It was a couple of months before Missouri’s bicentennial, and Mark Rank had an idea.
Rank is the Herbert S. Hadley professor of social welfare at Washington University. He and a friend were biking the cross-state Katy Trail, ending up in Jefferson City, where they planned to take a train back to St. Louis.
It was the middle of June and they were near the Missouri State Capitol. Rank had a couple of hours to kill, and he wanted to see the Thomas Hart Benton murals in the House Lounge. “Seeing his portrayal of the history of Missouri, I thought would be really interesting. I’d always wanted to see them in person,” Rank said.
The work titled “A Social History of Missouri” was commissioned by state lawmakers in 1935 for $16,000. Benton combined Missouri mythology — such as Huckleberry Finn — with its real history, from Jesse James robbing trains, to Kansas City boss Tom Pendergast dominating the state’s political scene, to very real and painful depictions of slavery.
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The murals that take up the entire room were controversial from the beginning, primarily because of Benton’s commitment to telling the full history of Missouri, including its inglorious parts. Here’s how he remembered it, captured in a Missouri Life interview in the 1970s:
“The controversy lasted about six or eight months. If you remember at the time, some of the representatives took advantage of the opportunity to get a little advertising for themselves and wanted to whitewash the whole mural,” Benton said. “You’re always in the middle of controversy, if you’re in the public eye at all. But I don’t think any controversy over any of my work interested the public at large as much as the fuss over the Capitol mural. It was simply because I included the mythology Missouri, its most popular mythology, along with the rest of Missouri life. I thought that was part of the state.”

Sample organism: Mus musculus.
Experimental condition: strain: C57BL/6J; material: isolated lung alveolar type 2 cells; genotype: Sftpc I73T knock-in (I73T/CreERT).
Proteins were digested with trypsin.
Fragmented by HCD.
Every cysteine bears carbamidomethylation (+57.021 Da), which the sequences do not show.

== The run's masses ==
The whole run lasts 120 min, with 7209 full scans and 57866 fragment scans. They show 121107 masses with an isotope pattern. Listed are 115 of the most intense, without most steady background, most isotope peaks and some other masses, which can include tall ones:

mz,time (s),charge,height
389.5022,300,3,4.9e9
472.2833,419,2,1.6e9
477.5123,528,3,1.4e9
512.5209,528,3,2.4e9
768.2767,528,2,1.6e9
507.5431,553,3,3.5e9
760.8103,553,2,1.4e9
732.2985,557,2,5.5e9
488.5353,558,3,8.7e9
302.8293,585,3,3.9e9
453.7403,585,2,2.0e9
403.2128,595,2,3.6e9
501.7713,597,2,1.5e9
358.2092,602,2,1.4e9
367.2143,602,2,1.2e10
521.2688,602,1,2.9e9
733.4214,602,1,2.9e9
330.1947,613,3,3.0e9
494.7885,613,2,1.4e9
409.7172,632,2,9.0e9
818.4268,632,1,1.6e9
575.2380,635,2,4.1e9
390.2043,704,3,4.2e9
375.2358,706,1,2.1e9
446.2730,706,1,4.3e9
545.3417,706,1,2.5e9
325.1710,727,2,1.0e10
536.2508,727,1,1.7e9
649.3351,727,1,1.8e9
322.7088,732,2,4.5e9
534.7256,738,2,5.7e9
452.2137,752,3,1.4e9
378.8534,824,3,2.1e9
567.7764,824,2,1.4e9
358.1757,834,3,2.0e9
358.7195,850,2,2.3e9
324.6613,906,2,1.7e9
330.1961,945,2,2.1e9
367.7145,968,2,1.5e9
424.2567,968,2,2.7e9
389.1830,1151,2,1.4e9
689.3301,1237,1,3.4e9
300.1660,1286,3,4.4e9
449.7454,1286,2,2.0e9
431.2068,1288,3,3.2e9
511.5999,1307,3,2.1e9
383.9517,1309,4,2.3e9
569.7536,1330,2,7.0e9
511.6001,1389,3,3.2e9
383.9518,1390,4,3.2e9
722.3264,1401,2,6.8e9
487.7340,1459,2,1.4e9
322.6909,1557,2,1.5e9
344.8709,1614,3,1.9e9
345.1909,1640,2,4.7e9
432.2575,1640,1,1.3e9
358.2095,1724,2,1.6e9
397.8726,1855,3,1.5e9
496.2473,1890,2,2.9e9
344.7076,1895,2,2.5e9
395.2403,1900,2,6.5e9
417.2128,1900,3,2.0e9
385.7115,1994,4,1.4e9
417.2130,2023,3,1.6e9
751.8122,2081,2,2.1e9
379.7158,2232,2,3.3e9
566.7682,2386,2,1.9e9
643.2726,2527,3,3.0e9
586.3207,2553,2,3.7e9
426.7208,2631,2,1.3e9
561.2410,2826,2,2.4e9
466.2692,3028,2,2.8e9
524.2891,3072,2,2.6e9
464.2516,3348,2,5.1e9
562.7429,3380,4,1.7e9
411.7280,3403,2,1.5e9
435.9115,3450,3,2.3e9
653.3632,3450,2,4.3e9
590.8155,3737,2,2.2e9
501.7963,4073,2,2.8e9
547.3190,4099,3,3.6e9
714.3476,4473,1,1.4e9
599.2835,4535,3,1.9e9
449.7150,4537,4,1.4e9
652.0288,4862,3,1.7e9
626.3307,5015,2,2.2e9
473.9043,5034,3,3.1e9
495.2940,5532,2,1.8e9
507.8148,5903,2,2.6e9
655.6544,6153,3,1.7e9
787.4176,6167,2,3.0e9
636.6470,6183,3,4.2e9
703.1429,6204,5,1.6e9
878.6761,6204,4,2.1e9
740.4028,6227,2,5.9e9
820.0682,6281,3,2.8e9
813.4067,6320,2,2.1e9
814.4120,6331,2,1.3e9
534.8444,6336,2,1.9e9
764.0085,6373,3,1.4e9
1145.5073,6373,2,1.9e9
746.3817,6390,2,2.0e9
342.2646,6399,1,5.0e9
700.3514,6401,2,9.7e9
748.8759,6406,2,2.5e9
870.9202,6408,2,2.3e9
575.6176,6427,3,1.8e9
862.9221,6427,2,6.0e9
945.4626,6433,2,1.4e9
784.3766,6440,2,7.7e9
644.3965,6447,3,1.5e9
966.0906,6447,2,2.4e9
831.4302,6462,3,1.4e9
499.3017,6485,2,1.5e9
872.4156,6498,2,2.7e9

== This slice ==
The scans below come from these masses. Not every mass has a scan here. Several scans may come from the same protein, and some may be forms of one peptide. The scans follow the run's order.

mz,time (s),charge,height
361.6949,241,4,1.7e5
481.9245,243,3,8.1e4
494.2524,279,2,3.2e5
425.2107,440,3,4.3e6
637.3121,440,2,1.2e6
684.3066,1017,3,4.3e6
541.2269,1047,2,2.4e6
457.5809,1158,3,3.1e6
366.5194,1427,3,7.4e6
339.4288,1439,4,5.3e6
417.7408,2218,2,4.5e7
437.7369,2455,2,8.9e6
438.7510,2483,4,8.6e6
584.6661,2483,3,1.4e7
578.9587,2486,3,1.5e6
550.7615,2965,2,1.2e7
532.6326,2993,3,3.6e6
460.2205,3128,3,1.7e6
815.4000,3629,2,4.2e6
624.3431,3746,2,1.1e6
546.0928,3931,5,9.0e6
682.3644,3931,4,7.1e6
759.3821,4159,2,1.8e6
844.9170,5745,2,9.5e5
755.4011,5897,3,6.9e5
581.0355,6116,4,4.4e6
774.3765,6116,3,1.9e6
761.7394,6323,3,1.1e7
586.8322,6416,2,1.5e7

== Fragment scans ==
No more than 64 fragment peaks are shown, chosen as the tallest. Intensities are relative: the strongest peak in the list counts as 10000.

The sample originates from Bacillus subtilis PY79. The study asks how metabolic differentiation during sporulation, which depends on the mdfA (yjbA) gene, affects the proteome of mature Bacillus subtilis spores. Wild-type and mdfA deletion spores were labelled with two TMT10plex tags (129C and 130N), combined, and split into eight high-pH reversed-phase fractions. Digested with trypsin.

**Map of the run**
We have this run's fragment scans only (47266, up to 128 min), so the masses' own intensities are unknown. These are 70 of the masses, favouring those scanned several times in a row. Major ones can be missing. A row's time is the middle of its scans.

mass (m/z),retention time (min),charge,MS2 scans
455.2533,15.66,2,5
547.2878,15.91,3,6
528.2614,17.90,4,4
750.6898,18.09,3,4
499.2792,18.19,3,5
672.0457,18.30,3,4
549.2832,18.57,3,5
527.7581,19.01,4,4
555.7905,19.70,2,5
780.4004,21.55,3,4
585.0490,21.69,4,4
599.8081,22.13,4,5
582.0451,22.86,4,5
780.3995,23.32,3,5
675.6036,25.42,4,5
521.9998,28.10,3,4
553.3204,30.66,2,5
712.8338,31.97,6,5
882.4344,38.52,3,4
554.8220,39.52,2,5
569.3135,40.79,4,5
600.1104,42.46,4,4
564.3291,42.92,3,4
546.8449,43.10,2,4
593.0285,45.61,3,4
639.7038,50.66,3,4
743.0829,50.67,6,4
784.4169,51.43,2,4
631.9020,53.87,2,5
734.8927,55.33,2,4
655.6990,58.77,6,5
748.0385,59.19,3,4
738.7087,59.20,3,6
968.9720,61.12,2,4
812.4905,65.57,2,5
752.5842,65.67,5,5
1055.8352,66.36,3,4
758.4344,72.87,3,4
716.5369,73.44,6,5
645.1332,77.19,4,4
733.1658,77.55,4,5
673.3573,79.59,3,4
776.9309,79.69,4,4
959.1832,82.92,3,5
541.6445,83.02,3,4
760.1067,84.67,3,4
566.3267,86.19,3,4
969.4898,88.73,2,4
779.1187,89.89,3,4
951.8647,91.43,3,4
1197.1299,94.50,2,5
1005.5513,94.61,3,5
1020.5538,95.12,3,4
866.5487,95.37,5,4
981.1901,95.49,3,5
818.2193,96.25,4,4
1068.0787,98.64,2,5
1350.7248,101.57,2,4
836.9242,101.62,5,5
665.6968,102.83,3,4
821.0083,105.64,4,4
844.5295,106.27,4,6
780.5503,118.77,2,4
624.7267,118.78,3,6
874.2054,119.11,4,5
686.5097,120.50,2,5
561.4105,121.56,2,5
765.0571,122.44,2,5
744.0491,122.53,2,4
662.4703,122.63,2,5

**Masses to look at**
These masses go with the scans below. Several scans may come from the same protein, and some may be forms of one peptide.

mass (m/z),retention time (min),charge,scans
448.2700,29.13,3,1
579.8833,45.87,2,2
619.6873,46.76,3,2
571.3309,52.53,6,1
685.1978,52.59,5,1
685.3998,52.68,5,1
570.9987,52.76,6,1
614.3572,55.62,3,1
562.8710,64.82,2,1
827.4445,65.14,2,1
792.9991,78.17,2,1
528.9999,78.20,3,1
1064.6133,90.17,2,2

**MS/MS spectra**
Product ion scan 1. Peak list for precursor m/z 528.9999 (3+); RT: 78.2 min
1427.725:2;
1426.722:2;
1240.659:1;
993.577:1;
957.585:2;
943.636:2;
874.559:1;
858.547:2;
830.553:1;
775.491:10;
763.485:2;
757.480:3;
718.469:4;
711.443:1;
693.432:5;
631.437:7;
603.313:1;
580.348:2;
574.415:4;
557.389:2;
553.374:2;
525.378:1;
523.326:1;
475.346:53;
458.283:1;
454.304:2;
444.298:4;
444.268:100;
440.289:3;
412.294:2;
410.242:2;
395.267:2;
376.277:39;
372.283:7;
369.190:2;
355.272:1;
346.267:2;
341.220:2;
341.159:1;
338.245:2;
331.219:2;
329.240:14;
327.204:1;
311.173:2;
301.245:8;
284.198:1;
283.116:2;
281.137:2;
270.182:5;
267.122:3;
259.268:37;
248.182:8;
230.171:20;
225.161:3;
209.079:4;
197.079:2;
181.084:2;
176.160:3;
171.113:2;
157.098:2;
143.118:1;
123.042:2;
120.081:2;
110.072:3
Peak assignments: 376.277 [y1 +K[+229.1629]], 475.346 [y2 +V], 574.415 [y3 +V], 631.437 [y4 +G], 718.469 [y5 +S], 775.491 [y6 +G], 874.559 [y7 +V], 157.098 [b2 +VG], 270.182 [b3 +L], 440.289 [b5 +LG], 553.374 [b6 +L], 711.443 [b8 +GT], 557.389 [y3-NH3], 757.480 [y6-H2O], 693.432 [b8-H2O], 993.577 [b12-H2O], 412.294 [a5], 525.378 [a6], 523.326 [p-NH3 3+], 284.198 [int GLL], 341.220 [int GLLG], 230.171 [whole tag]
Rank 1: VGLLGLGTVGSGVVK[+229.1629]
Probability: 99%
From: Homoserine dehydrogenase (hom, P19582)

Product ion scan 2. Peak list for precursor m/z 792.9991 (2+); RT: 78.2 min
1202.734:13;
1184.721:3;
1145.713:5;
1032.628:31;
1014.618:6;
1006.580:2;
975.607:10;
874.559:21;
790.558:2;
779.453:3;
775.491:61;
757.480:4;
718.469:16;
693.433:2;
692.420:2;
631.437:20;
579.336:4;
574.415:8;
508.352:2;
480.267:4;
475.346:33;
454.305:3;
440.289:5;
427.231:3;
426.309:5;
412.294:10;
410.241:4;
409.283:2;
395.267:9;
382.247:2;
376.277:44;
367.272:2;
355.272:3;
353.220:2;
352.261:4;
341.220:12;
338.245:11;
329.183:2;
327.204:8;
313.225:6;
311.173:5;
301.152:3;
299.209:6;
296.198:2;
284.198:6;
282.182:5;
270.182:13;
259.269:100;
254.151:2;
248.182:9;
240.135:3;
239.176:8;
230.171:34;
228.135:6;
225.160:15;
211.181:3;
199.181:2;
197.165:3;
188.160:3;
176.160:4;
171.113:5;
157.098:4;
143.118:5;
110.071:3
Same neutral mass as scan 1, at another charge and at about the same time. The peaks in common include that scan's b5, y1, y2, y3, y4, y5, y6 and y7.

It’s funny how history repeats itself. Some Missouri Republicans are trying to whitewash history again. Last legislative session, they tried and failed to pass a law that would ban the teaching of the Pulitzer Prize-winning 1619 Project, the brainchild of New York Times reporter Nikole Hannah-Jones that retells American history through the prism of slavery.
Republican lawmakers across the country have wrongly suggested that various elements of school curriculum that teach about racial equity are conflated with the concept of critical race theory. They have been on a war to erase American history, trying to make it illegal for schools to teach those parts of it that are ugly.
In his paintings, and not just the ones in Missouri, Benton didn’t shy away from the most difficult parts of American history. A few years ago, some students at Indiana University tried to get the university to cover a mural there that depicts that state’s own racist history, including the Ku Klux Klan’s historic ties to the government. Benton’s painting there makes the important point that journalists helped expose the power of the KKK in that state; but make no mistake, the images are jarring, as is the mural in the Missouri Capitol.
About that mural: When Rank and his friend went to the information desk, they were first told they couldn’t see the painting. “There was not one person in the Capitol except for my friend and I and the guard at the metal detector,” Rank told me. The person at the information desk told Rank and his friend that the House Lounge was locked and they couldn’t see it, that the room was controlled by Speaker of the House Rob Vescovo.
That’s true, Vescovo’s spokesman, Trevor Fox, told me. “Access to the lounge has always been controlled by the speaker,” he said. The speaker’s office is adjacent to the third-floor lounge with the Benton painting. “His office does the schedule for the various events that take place in the room. The tours are then able to work around the scheduled events when access to the room is restricted.”
Indeed, I called the Capitol this week and asked about seeing the mural. I was told the only way to see it is in a guided tour. Rank thinks that’s absurd. “This is a national treasure,” he said. “This is something Missourians should be proud of. We paid for this. This is the people’s house.”
Indeed it is. On the day he visited, the person at the information desk relented and gave him and his friend 5 minutes to see Benton’s historic murals. “I’m glad I got to see them,” he said. “This is the reality of Missouri. And it’s not all good.”